That's why it's totally unrealistic for people to say "oh look at the two new polls, Alba aren't getting off the ground, you have to toddle back and vote SNP on the list". The people who have moved across to Alba don't have that option. Of course if Alba were to eventually fold, some people would go back to the SNP, start from scratch, and try to build up an internal powerbase all over again. But that would be a very long-term project. For now they're quite rightly going to hold their nerve, see this campaign through, and try to maximise Alba's list vote. If every party that had a couple of poor opinion polls immediately gave up, no politician would ever achieve anything.
I've already sent in my vote by post, and it was SNP on the constituency ballot, Alba on the list. When I saw the ComRes poll this morning, I did wonder for a fraction of a second if I'd made a mistake, but I quickly realised that I hadn't. I live in Central Scotland, and the reality is that a list vote here for either Alba or the SNP could easily be wasted - a vote for Alba could be wasted if they fall below the de facto threshold of 5% or 6%, and a vote for the SNP is likely to be wasted due to the d'Hondt formula penalising them for being over-represented in the constituency seats. Some would say that the Greens are the percentage choice on the list in this region, but I was never going to vote for a party that doesn't make independence its highest priority. (I'm also very unhappy with the Greens' obsession with identity politics, but I could have held my nose if they at least shared Alba's sense of urgency on independence.)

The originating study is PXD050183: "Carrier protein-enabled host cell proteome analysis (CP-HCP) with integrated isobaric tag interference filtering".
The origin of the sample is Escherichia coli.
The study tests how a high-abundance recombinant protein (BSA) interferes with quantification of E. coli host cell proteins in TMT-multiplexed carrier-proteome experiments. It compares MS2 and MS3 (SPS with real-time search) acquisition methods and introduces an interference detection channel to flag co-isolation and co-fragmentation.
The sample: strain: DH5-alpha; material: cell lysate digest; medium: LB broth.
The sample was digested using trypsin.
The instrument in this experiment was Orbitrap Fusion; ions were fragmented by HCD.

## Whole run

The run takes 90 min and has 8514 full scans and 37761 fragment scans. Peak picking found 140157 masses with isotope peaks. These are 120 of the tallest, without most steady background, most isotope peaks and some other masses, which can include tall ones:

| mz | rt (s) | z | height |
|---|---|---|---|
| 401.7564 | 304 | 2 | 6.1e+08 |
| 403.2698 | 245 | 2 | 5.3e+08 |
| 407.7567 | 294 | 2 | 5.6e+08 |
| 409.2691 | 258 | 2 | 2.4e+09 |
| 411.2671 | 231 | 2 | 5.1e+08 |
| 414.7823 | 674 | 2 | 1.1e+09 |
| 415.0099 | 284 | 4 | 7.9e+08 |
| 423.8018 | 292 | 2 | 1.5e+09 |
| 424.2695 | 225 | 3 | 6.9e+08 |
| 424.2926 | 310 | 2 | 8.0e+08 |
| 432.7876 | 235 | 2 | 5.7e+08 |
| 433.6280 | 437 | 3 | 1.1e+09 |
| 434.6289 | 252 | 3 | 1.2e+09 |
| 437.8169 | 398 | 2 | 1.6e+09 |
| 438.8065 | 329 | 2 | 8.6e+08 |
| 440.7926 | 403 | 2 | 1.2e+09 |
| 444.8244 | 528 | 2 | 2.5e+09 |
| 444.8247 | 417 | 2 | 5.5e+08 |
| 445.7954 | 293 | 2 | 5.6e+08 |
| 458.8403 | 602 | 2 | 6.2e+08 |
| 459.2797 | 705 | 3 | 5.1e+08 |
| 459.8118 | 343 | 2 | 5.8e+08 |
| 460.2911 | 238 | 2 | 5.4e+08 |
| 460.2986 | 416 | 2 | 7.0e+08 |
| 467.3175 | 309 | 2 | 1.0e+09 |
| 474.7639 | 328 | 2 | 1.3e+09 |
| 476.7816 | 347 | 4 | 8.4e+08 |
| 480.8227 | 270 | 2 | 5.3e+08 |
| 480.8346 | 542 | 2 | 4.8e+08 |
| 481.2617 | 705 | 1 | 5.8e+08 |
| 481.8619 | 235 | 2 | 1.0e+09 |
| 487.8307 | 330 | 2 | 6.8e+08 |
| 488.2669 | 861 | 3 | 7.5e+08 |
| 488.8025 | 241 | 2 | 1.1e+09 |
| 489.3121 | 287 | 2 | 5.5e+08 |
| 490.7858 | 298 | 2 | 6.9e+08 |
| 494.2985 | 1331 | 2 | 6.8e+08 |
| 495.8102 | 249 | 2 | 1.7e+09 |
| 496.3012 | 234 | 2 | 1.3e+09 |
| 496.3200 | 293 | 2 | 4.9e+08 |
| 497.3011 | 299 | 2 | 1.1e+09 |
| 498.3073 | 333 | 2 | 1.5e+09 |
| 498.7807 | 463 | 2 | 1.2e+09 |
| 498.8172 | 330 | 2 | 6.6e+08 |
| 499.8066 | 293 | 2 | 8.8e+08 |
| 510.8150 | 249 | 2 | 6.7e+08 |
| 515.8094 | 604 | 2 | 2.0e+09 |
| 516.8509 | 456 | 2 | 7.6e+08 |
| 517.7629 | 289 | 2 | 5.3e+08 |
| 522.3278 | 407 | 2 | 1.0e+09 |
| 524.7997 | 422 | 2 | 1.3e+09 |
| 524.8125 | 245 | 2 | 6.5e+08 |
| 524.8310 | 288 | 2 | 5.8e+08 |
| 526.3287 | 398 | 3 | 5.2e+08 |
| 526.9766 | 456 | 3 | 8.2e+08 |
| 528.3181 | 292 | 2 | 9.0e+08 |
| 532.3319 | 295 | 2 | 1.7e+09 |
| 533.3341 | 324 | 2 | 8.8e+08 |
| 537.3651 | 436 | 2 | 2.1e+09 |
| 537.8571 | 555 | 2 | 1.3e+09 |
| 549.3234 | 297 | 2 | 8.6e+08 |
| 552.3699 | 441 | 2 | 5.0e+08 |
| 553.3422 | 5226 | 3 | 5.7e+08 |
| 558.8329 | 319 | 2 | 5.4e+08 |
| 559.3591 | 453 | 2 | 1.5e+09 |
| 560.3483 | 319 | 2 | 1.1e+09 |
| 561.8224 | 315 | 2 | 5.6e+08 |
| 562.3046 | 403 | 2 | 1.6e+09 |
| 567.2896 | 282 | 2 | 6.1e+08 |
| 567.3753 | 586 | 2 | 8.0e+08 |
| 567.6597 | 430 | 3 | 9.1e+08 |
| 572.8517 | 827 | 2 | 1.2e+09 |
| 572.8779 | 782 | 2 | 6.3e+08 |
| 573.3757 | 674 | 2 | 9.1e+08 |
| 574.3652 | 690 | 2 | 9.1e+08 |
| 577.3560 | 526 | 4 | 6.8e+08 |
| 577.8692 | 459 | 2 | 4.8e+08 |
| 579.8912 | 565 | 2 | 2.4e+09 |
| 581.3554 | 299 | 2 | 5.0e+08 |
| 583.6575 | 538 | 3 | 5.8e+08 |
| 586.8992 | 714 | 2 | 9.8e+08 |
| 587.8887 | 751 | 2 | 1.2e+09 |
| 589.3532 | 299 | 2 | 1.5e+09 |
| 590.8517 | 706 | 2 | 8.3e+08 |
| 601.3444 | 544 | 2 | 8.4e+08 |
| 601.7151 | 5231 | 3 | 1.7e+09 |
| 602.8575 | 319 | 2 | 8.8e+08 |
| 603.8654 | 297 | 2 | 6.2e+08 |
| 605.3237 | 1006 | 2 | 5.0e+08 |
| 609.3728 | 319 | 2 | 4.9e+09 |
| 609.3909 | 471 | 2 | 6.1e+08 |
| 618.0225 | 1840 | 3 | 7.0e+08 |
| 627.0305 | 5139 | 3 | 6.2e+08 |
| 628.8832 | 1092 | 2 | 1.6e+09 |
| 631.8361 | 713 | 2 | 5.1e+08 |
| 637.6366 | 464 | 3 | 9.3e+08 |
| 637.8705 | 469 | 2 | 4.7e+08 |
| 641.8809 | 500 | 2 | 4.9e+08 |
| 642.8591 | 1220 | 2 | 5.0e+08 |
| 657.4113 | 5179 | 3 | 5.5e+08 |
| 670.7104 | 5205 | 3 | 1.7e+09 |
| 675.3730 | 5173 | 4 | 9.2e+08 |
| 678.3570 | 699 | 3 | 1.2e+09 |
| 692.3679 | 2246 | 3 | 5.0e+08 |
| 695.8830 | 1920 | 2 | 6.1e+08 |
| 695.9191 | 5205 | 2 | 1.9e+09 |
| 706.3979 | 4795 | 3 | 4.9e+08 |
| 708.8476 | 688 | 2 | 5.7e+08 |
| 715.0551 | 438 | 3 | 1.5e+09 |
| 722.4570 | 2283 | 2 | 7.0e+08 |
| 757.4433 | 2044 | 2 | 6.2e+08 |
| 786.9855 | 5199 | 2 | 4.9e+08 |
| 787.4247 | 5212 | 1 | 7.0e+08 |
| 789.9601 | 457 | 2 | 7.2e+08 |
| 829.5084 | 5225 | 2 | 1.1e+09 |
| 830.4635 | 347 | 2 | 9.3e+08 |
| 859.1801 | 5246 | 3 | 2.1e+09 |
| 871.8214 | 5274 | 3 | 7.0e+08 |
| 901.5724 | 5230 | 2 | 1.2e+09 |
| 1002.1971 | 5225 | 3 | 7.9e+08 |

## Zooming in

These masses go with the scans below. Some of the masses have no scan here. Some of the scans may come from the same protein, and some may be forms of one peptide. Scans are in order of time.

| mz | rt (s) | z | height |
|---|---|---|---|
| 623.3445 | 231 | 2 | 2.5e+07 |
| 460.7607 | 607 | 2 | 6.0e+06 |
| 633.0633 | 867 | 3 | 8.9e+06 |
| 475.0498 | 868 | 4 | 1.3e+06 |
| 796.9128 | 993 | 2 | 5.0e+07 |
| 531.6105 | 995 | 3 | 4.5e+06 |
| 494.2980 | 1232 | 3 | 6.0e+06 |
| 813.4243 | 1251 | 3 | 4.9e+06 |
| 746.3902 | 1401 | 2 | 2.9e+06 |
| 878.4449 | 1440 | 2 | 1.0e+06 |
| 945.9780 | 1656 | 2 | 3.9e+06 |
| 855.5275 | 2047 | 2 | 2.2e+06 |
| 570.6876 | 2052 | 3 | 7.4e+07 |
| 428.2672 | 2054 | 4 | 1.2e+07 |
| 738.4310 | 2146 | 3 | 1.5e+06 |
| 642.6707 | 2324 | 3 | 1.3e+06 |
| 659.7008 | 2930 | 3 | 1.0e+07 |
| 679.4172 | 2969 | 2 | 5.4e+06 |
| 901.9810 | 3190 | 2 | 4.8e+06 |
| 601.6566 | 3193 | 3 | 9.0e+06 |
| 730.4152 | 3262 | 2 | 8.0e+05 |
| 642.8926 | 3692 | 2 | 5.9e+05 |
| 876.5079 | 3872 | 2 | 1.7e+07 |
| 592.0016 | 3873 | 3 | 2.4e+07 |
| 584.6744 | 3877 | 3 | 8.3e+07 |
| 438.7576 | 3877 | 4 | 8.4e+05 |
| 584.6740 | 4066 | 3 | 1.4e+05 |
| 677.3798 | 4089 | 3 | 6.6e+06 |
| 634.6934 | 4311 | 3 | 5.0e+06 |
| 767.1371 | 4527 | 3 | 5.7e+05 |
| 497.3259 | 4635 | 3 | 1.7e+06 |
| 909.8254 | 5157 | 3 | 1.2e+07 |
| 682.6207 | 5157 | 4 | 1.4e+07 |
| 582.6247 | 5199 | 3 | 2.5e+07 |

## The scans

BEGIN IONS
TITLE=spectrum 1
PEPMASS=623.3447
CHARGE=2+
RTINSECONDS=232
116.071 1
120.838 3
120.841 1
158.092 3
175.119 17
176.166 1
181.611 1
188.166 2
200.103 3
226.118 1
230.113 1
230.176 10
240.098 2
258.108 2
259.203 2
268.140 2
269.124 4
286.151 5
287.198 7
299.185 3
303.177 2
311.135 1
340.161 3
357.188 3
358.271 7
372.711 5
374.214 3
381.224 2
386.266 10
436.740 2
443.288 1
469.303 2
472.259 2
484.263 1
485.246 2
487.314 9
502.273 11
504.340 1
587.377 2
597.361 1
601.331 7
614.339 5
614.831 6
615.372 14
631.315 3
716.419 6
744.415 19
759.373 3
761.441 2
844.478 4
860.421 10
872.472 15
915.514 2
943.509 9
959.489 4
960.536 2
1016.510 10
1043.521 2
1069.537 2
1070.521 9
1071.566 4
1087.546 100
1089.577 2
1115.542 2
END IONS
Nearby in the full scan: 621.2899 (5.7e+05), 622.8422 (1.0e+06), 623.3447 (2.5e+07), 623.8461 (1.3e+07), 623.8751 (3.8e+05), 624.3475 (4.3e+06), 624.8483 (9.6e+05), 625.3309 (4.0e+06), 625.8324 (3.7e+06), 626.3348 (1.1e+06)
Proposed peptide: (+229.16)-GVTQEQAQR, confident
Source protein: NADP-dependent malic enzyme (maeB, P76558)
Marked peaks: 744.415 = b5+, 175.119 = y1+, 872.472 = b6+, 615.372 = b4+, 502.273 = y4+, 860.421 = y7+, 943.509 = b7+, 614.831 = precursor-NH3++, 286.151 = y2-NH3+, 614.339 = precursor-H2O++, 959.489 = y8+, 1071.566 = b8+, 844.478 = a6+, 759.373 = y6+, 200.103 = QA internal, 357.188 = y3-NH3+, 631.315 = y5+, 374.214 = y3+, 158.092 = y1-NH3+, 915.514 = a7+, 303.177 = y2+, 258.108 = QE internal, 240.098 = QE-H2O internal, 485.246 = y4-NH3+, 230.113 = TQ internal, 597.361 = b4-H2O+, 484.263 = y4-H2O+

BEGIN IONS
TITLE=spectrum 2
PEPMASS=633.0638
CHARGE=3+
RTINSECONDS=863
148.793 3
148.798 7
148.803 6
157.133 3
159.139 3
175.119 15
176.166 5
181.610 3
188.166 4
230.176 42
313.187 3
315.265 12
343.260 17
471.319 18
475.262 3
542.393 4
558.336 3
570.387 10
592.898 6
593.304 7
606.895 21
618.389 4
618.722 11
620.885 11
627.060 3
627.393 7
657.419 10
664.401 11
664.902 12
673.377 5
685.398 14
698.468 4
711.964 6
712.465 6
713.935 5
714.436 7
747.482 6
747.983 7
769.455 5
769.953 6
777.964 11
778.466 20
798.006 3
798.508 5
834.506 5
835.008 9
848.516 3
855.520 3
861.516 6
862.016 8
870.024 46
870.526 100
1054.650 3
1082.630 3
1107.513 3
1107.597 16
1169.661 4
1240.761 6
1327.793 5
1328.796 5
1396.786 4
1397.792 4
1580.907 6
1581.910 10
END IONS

The reality is that the Alba experiment will have been a success if there's at least one Alba seat in the new parliament. If you doubt that, you only need to look at how important it is to the Alba-haters that the party draws a complete blank and that Alex Salmond suffers his "final, crushing defeat". They won't be able to make that claim if Mr Salmond himself is returned as an Alba MSP in the north-east. I was thinking back to 2003 when the Scottish Senior Citizens Unity Party won a list seat in Central Scotland thanks to a below-the-radar campaign that relied on leaflets pointing out that they were running Billy McNeill as a paper candidate. I don't recall them registering in the pre-election polls much.
In other words, don't write Alba off. It's entirely possible they'll have a presence in the new parliament.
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